Heat, especially combined with lack of water, has devastating effects on silking. If plants are slow to silk, the bulk of the pollen may already be shed and gone. Often in dryland fields we see seed set problems because of “nick” problems between pollen and silking.

Even in some stressed areas within irrigated fields (extreme sandy spots, hard pans or compaction areas where water isn’t absorbed and held, and some “wet spots”) we can see stress-induced slow silking and resulting seed set issues. Once silks begin to desiccate, they lose their capacity for pollen tube growth and fertilization.

Heat also affects pollen production and viability. First, heat over 95°F depresses pollen production. Continuous heat, over several days before and during pollen-shed, results in only a fraction of normal pollen being formed, probably because of the reduced sugar available. In addition, heat reduces the period of pollen viability to a couple hours (or even less). While there is normally a surplus of pollen, heat can reduce the fertility and amount available for fertilization of silks. It’s been shown that prolonged exposure to temperatures reduced the volume of pollen shed. Even with adequate moisture and timely silking, heat alone can desiccate silks so that they become non-receptive to pollen.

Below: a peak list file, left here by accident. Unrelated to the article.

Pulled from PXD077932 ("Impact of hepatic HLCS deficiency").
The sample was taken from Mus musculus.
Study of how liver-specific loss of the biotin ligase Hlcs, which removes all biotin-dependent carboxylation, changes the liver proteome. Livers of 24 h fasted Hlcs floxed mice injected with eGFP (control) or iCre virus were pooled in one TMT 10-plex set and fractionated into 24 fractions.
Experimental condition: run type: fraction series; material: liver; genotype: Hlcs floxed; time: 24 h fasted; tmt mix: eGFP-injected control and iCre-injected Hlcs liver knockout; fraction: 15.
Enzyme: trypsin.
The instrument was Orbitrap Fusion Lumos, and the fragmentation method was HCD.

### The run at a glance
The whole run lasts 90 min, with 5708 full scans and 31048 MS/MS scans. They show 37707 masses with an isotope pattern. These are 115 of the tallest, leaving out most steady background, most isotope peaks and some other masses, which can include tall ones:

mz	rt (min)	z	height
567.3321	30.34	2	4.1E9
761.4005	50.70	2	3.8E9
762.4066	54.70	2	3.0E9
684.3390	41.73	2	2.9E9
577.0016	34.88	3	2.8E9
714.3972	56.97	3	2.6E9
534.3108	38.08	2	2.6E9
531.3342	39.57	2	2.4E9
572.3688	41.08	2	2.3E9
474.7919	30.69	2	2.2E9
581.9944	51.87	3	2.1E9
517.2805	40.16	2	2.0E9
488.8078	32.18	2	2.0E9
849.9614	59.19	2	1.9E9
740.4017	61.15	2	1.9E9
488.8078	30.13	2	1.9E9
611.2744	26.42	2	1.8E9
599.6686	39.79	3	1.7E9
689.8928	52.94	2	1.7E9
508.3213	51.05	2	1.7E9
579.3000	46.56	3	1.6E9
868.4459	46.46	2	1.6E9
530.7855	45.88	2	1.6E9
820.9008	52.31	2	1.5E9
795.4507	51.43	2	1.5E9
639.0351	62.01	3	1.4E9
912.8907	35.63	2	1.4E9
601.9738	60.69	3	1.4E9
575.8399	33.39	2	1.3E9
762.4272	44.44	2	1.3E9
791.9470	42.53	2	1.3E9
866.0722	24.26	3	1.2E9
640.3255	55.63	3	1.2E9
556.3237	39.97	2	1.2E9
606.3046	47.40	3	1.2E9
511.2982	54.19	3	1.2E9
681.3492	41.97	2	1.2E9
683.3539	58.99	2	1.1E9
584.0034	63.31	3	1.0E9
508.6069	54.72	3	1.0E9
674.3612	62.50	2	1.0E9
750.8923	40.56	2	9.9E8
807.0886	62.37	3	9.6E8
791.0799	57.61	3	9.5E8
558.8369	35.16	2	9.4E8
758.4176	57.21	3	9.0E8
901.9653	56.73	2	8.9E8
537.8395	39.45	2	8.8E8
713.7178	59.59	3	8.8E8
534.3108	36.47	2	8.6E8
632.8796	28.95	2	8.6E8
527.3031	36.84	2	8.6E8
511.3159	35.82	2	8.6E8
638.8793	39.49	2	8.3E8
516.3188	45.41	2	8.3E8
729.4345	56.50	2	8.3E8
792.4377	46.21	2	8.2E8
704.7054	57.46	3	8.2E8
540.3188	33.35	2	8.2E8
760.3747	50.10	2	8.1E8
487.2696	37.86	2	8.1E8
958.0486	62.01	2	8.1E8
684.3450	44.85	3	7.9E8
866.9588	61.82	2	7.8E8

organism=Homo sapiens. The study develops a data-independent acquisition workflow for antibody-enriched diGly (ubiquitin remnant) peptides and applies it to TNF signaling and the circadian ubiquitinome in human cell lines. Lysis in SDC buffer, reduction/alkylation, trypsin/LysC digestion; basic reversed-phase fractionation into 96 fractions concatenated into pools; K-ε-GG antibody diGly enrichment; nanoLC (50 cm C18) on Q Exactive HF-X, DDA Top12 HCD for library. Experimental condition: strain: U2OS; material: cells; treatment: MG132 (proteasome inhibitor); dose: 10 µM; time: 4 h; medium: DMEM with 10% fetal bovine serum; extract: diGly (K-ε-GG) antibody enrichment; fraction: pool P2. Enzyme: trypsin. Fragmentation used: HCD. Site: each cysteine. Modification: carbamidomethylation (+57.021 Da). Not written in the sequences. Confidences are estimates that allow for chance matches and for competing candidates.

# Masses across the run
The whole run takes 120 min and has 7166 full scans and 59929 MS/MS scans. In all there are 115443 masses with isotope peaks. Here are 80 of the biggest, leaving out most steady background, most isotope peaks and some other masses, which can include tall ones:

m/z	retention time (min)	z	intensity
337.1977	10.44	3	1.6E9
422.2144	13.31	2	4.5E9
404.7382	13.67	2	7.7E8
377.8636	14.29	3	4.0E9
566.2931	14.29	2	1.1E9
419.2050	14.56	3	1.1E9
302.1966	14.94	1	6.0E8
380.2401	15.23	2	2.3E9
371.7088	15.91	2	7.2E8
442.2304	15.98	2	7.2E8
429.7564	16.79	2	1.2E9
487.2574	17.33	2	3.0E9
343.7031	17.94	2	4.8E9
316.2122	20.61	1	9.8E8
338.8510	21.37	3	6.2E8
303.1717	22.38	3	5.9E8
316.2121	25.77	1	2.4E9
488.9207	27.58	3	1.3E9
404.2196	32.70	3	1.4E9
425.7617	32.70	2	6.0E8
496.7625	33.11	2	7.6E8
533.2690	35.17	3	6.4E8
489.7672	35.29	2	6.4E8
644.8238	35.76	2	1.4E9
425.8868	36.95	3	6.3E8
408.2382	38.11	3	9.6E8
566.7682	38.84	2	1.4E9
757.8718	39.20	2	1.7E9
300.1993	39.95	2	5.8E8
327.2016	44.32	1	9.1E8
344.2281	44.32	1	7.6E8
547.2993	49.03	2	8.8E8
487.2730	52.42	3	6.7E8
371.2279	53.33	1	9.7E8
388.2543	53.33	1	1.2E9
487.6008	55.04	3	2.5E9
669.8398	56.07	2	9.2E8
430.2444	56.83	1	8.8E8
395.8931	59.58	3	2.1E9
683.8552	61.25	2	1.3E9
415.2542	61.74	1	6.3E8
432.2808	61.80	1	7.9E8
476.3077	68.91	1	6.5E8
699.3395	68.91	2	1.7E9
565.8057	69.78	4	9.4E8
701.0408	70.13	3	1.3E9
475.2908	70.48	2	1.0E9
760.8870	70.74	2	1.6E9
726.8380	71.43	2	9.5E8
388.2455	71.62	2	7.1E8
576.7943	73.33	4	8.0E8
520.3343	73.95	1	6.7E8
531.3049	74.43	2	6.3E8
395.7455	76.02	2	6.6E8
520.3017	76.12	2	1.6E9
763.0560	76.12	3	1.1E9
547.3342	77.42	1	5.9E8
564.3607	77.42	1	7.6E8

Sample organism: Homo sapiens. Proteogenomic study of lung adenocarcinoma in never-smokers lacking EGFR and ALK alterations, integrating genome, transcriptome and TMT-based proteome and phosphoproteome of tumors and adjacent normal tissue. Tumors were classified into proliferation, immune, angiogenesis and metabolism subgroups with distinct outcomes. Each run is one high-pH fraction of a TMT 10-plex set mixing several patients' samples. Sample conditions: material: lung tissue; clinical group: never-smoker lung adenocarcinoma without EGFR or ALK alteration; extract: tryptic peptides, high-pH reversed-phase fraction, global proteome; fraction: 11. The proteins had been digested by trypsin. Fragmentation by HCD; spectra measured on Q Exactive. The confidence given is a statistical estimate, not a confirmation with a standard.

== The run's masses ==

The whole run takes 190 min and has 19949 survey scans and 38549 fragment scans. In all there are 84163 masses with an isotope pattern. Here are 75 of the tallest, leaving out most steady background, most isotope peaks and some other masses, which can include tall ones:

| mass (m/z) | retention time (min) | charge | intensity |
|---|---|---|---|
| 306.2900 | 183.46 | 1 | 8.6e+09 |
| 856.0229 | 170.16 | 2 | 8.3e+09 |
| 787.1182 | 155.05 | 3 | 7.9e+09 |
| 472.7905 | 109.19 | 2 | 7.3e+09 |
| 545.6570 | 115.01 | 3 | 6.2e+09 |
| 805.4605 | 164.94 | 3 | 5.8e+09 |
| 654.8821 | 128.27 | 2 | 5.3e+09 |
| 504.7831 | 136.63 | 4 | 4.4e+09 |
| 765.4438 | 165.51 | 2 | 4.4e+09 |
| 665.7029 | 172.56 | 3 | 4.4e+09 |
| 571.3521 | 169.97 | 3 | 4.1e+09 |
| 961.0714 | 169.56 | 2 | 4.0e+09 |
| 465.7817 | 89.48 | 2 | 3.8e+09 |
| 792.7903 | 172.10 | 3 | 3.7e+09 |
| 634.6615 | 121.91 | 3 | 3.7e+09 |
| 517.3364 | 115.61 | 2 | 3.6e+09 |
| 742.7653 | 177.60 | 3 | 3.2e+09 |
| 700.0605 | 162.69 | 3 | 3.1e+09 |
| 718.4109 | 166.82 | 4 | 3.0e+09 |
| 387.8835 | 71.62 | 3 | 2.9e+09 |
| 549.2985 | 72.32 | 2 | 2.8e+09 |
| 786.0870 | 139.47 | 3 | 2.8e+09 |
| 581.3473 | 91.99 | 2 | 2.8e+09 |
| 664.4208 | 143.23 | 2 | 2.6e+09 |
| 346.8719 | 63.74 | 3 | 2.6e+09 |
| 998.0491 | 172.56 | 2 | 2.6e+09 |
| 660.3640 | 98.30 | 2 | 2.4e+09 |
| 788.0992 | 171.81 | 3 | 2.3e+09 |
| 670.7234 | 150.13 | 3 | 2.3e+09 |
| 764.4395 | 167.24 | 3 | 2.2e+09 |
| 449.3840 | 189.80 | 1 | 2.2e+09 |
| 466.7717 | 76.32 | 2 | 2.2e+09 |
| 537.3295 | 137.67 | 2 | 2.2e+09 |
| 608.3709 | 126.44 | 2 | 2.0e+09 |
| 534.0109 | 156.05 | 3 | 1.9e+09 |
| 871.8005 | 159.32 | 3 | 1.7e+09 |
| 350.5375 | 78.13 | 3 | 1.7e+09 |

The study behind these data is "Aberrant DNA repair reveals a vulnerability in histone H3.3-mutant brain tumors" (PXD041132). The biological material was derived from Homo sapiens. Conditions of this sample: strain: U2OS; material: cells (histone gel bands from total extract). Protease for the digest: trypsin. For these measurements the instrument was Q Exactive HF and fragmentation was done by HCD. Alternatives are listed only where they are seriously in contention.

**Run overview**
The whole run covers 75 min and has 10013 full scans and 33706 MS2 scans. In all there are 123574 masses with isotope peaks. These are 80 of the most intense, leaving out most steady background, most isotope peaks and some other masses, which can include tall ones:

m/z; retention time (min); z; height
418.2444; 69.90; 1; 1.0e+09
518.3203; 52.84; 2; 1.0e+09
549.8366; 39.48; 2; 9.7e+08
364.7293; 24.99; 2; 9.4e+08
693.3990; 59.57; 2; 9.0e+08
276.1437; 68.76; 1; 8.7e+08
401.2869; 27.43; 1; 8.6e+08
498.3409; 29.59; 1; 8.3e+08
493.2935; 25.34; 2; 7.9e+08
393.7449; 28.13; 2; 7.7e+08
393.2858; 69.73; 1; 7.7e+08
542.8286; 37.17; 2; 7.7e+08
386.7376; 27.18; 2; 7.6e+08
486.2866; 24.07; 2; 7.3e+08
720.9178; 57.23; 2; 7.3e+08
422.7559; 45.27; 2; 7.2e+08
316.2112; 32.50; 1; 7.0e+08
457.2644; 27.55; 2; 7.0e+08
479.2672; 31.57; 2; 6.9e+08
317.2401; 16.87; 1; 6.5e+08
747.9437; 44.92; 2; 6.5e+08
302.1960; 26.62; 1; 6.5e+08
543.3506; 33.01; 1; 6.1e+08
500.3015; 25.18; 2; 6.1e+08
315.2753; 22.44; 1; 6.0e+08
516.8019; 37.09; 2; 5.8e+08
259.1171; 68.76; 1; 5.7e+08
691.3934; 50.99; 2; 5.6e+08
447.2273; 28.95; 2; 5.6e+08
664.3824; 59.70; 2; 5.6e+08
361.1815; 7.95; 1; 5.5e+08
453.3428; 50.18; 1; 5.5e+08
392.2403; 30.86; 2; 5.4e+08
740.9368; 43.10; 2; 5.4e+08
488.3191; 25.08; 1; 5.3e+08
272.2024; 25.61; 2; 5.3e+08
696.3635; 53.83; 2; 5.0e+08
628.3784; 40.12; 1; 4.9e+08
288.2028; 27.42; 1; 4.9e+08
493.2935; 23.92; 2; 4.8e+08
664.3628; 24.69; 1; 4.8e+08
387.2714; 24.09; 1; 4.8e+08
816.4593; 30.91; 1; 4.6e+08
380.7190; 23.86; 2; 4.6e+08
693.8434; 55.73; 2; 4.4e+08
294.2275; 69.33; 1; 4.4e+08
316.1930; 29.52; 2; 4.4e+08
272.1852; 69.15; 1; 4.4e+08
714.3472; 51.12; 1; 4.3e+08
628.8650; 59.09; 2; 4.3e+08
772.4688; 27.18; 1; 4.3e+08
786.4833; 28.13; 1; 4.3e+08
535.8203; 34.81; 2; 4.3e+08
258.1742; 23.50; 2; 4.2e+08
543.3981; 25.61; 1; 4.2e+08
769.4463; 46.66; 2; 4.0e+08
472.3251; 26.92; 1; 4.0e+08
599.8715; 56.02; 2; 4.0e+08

For each kernel of grain to be produced, one silk needs to be fertilized by one pollen grain.”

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Peanuts starting to Bloom

Posted by romeethredge on May 23, 2015

Some of our oldest peanuts are blooming. They are over a month old now. They had some thrips chewing or as my entomology professor would say “rasping and sucking”,  earlier but they have recovered nicely and started to grow a nice plant. One month down and less than 4 months to go until digging time.  Protectant fungicides are going out now to keep them growing well.